The Court of the Midnight King: History with a twist

The Court of the Midnight King by Freda WarringtonThe Court of the Midnight King by Freda Warrington

The Court of the Midnight King by Freda WarringtonThe Court of the Midnight King (2003), by Freda Warrington, is an alternate history of England’s King Richard III with some supernatural elements. I’m kind of bummed that I didn’t discover it in 2003, because I’d probably have liked it even more. I was going through a big Plantagenet and Tudor phase, and if you could find a way to work Goddess religion into the plot, so much the better. As it is, I found the novel slow for a long stretch, but it won me over in the end.

Warrington tells the story primarily through three original characters. Raphael is an orphan who is taken into Richard’s service and is deeply devoted to him. Kate is the daughter of a pagan priestess and has a liaison with Richard in her youth, then later becomes a lady-in-waiting to Richard’s wife. August is a college student in modern times who begins having visions of Raphael, Kate, and Richard that distract her from her studies and take over her life.

The book starts off well, but then bogs down somewhat in the middle. It took me a while to put my finger on why, but I finally realized that the point-of-view characters simply didn’t have much to do, other than follow the royal characters around the country and observe the events of known history. Yet I wouldn’t recommend The Court of the Midnight King as an introduction to the Wars of the Roses. It jumps around in time, and I suspect that a reader who didn’t have at least some knowledge of the period would be lost. Meanwhile, the personal relationships seem to be going around in circles during this section.

Freda Warrington

Freda Warrington

The way Richard is described is also a bit off-putting. My first impression was that Warrington’s Richard was too saintly, but he isn’t — he has plenty of flaws. What’s over the top is the way the point-of-view characters react to him, especially Raphael. The tone becomes adoring, as if Richard were a god, and for a while I enjoyed the book much more when Richard wasn’t on-page.

What kept me going through all of this was Warrington’s beautiful writing, infused with a love of the English landscape, and my fond memories of her AETHERIAL TALES novels. I had hope that she would take this story in a direction I didn’t expect, and that’s exactly what she did.

Once the protagonists start trying to change events, rather than just report them, it was as if the novel came out of its chrysalis and flew. Turns out I like Warrington doing Warrington better than I like Warrington doing history. Roughly the final third of the book is a fantastical whirl that prefigures some of the ideas in Elfland. There’s earth magic, folklore, sacred sexuality, and an otherworldly journey. And history might not turn out exactly as you’d expect.

I can’t confidently recommend The Court of the Midnight King to everyone. You have to know at least a little bit about the Wars of the Roses beforehand; you also have to be willing to follow Warrington when she diverges from that history; and you have to get through a long slow section (and a long book, overall). But if you are in the middle of that Venn diagram, or if you loved Elfland and are curious about a sort of proto-version of some of its concepts, The Court of the Midnight King might be up your alley. Having been republished after the discovery of Richard’s remains, it is now readily available as an e-book.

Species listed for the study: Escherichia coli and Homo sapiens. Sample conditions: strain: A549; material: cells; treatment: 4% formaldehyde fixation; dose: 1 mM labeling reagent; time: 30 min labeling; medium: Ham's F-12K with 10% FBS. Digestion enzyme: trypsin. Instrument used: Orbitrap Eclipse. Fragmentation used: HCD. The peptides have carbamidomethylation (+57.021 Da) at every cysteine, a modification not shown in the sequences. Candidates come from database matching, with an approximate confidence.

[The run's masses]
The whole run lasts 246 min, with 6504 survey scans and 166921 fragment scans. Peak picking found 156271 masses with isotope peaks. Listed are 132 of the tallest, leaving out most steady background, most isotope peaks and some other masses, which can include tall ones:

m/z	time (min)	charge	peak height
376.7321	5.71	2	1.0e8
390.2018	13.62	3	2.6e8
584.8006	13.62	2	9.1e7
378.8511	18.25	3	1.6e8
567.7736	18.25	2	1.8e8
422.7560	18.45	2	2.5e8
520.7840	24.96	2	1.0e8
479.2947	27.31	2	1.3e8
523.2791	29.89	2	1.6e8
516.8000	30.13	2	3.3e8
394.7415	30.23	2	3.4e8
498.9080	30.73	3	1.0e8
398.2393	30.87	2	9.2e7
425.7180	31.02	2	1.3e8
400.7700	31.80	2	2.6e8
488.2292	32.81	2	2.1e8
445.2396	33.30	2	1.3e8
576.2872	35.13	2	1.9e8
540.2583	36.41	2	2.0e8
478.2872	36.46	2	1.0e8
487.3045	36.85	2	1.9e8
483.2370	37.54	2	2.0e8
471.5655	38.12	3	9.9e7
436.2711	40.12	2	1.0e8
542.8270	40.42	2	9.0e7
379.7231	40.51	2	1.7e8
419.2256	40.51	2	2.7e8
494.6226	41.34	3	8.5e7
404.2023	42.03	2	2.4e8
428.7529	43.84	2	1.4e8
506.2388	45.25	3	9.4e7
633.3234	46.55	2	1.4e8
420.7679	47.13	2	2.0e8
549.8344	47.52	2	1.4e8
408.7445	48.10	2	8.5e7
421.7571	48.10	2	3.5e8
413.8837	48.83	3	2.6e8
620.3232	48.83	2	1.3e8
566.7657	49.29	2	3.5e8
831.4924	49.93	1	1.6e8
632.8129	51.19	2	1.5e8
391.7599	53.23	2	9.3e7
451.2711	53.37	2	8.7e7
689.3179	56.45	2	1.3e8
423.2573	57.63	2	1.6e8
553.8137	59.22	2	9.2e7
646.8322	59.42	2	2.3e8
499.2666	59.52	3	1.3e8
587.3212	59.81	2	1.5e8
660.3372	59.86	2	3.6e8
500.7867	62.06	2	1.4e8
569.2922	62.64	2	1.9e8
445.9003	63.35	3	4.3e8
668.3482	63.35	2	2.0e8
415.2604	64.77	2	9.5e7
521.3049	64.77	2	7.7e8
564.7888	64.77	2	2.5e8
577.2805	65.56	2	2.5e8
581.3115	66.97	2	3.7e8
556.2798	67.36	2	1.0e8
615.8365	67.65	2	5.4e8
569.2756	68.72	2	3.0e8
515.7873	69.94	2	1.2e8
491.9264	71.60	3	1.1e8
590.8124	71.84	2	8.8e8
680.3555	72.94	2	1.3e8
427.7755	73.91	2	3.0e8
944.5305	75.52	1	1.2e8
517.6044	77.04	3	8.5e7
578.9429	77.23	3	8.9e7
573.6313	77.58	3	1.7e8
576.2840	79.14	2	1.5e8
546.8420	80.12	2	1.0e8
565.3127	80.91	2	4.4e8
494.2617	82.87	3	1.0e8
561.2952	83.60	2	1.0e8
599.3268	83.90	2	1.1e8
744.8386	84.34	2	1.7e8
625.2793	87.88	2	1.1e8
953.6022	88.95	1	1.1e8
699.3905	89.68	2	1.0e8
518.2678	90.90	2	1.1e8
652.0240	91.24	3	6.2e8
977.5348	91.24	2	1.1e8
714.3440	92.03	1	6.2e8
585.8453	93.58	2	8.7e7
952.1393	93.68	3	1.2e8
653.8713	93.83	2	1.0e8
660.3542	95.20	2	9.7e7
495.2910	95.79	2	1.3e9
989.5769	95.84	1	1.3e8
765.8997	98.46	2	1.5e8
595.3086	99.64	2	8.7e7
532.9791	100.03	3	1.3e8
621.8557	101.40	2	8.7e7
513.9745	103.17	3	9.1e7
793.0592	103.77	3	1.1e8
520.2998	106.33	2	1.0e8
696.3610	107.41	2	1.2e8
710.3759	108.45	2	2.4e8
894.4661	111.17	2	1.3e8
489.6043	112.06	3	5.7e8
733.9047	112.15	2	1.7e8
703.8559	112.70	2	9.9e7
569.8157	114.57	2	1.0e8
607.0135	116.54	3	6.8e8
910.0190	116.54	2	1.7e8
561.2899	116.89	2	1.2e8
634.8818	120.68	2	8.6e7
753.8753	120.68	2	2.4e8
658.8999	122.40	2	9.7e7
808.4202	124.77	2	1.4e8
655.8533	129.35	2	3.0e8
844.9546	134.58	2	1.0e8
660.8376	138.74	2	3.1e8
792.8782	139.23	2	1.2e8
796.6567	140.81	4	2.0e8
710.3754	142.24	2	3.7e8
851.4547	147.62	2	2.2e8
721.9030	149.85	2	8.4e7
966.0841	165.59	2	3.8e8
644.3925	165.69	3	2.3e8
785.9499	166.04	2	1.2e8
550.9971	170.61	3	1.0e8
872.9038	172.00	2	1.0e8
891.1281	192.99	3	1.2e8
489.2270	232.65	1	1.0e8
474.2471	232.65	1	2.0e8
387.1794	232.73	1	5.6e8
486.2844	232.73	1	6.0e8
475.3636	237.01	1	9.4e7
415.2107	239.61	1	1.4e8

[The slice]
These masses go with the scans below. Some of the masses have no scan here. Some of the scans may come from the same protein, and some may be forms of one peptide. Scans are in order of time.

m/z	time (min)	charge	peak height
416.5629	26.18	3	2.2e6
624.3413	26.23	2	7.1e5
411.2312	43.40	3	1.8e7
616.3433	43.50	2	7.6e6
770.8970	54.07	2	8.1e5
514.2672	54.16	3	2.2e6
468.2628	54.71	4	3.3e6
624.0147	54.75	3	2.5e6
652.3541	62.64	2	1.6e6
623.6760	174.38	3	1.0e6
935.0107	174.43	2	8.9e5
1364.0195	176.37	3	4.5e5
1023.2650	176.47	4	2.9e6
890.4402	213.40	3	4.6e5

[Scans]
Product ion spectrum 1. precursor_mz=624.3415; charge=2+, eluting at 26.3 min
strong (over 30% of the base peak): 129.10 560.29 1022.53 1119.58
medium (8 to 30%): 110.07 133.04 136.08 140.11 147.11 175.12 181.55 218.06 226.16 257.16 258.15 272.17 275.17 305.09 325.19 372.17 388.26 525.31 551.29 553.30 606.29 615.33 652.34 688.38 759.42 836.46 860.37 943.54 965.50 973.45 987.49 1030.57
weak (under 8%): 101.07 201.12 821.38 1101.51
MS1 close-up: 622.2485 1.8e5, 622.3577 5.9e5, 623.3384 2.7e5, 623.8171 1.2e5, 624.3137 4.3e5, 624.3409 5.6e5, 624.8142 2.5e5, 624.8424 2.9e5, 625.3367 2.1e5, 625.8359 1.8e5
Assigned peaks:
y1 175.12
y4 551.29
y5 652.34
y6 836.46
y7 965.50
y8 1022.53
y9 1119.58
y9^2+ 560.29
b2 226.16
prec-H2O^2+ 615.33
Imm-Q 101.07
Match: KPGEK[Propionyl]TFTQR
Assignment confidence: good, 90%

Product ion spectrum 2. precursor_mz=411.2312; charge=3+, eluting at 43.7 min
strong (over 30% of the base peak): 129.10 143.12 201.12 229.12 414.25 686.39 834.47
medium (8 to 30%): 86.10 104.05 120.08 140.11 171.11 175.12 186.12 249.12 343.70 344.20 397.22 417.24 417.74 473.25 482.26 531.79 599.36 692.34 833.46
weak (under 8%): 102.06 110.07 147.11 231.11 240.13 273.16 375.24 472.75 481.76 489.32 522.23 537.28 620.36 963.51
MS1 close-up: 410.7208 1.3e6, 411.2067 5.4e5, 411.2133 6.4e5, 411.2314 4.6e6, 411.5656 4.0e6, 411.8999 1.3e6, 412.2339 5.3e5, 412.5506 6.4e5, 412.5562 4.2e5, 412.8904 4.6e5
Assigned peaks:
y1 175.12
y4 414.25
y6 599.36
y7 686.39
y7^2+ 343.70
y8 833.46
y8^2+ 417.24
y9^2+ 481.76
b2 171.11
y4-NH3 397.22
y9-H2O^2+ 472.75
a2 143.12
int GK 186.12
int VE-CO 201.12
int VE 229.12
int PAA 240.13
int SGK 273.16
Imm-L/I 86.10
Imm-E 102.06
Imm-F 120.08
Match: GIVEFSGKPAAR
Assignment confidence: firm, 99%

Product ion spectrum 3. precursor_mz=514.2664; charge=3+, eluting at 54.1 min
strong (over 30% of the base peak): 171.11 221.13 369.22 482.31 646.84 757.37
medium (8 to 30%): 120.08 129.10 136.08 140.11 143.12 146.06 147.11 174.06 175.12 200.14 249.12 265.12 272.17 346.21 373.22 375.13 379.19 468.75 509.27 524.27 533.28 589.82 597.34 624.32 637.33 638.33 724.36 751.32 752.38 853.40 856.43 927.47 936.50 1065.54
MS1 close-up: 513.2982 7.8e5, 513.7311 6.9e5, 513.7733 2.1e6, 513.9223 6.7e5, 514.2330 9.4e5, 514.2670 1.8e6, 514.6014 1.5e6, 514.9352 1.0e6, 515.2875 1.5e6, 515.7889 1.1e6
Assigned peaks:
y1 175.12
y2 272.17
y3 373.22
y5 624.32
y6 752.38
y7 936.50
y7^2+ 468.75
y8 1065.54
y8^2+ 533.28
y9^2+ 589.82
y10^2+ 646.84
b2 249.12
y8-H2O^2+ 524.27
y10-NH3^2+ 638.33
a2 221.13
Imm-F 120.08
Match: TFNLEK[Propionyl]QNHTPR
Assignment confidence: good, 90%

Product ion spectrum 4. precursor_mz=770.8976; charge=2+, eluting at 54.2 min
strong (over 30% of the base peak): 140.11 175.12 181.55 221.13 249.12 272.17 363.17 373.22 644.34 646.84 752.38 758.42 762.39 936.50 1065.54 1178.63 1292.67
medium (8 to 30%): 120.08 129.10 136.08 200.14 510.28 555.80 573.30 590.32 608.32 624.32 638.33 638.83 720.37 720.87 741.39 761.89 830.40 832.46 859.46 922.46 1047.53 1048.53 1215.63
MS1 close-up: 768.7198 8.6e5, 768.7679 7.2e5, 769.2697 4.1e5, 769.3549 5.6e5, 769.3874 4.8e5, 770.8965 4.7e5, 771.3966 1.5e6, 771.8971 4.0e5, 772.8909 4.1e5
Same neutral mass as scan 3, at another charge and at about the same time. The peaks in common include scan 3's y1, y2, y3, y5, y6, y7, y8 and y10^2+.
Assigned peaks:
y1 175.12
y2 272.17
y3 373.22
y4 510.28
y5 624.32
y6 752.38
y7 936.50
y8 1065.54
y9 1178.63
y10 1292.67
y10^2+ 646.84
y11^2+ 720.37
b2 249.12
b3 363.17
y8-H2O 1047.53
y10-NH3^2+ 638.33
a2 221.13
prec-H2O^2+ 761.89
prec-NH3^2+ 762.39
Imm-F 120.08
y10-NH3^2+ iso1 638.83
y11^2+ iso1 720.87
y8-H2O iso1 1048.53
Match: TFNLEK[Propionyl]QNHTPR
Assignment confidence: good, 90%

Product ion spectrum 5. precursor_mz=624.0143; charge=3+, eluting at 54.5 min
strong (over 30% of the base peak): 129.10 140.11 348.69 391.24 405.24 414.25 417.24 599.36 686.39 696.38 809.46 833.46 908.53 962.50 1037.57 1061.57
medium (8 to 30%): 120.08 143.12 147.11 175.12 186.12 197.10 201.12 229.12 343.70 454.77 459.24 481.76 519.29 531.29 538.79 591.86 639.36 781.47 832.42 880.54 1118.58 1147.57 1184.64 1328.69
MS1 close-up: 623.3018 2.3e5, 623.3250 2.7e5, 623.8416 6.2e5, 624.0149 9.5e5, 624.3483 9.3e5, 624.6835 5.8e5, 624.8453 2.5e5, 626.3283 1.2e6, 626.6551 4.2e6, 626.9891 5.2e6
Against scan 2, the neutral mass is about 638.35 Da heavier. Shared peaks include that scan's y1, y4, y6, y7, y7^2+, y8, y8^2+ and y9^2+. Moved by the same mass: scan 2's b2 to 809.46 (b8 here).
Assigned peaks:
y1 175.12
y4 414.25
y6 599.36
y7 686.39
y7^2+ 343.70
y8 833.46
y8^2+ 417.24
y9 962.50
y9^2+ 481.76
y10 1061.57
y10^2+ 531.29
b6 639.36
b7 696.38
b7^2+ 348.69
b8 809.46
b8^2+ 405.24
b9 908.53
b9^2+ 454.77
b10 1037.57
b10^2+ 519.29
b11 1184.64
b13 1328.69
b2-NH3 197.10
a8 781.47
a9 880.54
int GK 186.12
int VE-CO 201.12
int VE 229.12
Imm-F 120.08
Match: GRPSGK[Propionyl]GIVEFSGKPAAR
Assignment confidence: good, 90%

Published in 2003. The Wars of the Roses – a colourful age, full of fury and passion. Richard III – a shadowy, charismatic figure, portrayed by Shakespeare and by history as England’s most malign, ruthless, and infamous king…hacked to death on Bosworth Field in a just ending, unmourned. But history is written by the victors. Other realities reveal a different Richard; one who was loved and remembered in the North as their best ruler; a man who, good or evil, can never be forgotten. To Lady Katherine, he is a dark angel; to his faithful knight Raphael, a creature of light; to others, a complex and seductive mystery. Through their eyes we see Richard grow in a strange world – like ours yet unlike, where a Mother Goddess is still revered alongside a patriarchal God. As the struggle between old and new religions is mirrored in that between York and Lancaster, a chance meeting binds Katherine and Richard reluctantly together, and Raphael becomes haunted by nightmare visions of the future. From their youth, the novel traces their story along with that of England during one of the most fascinating times of our history. In the bestselling tradition of The Mists of Avalon and Lady of HayThe Court of the Midnight King mixes history with the fantastical to create a wonderful, epic tapestry of love, war, and treachery.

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KELLY LASITER, with us since July 2008, is a mild-mannered academic administrative assistant by day, but at night she rules over a private empire of tottering bookshelves. Kelly is most fond of fantasy set in a historical setting (a la Jo Graham) or in a setting that echoes a real historical period (a la George RR Martin and Jacqueline Carey). She also enjoys urban fantasy and its close cousin, paranormal romance, though she believes these subgenres’ recent burst in popularity has resulted in an excess of dreck. She is a sucker for pretty prose (she majored in English, after all) and mythological themes.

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3 comments

  1. I’ve never read anything by her and this makes me want to read Elfland.

  2. Kelly Lasiter /

    Do it! It’s pretty great. It’s long, so allow some time for it, but I find myself going back to it every couple of years.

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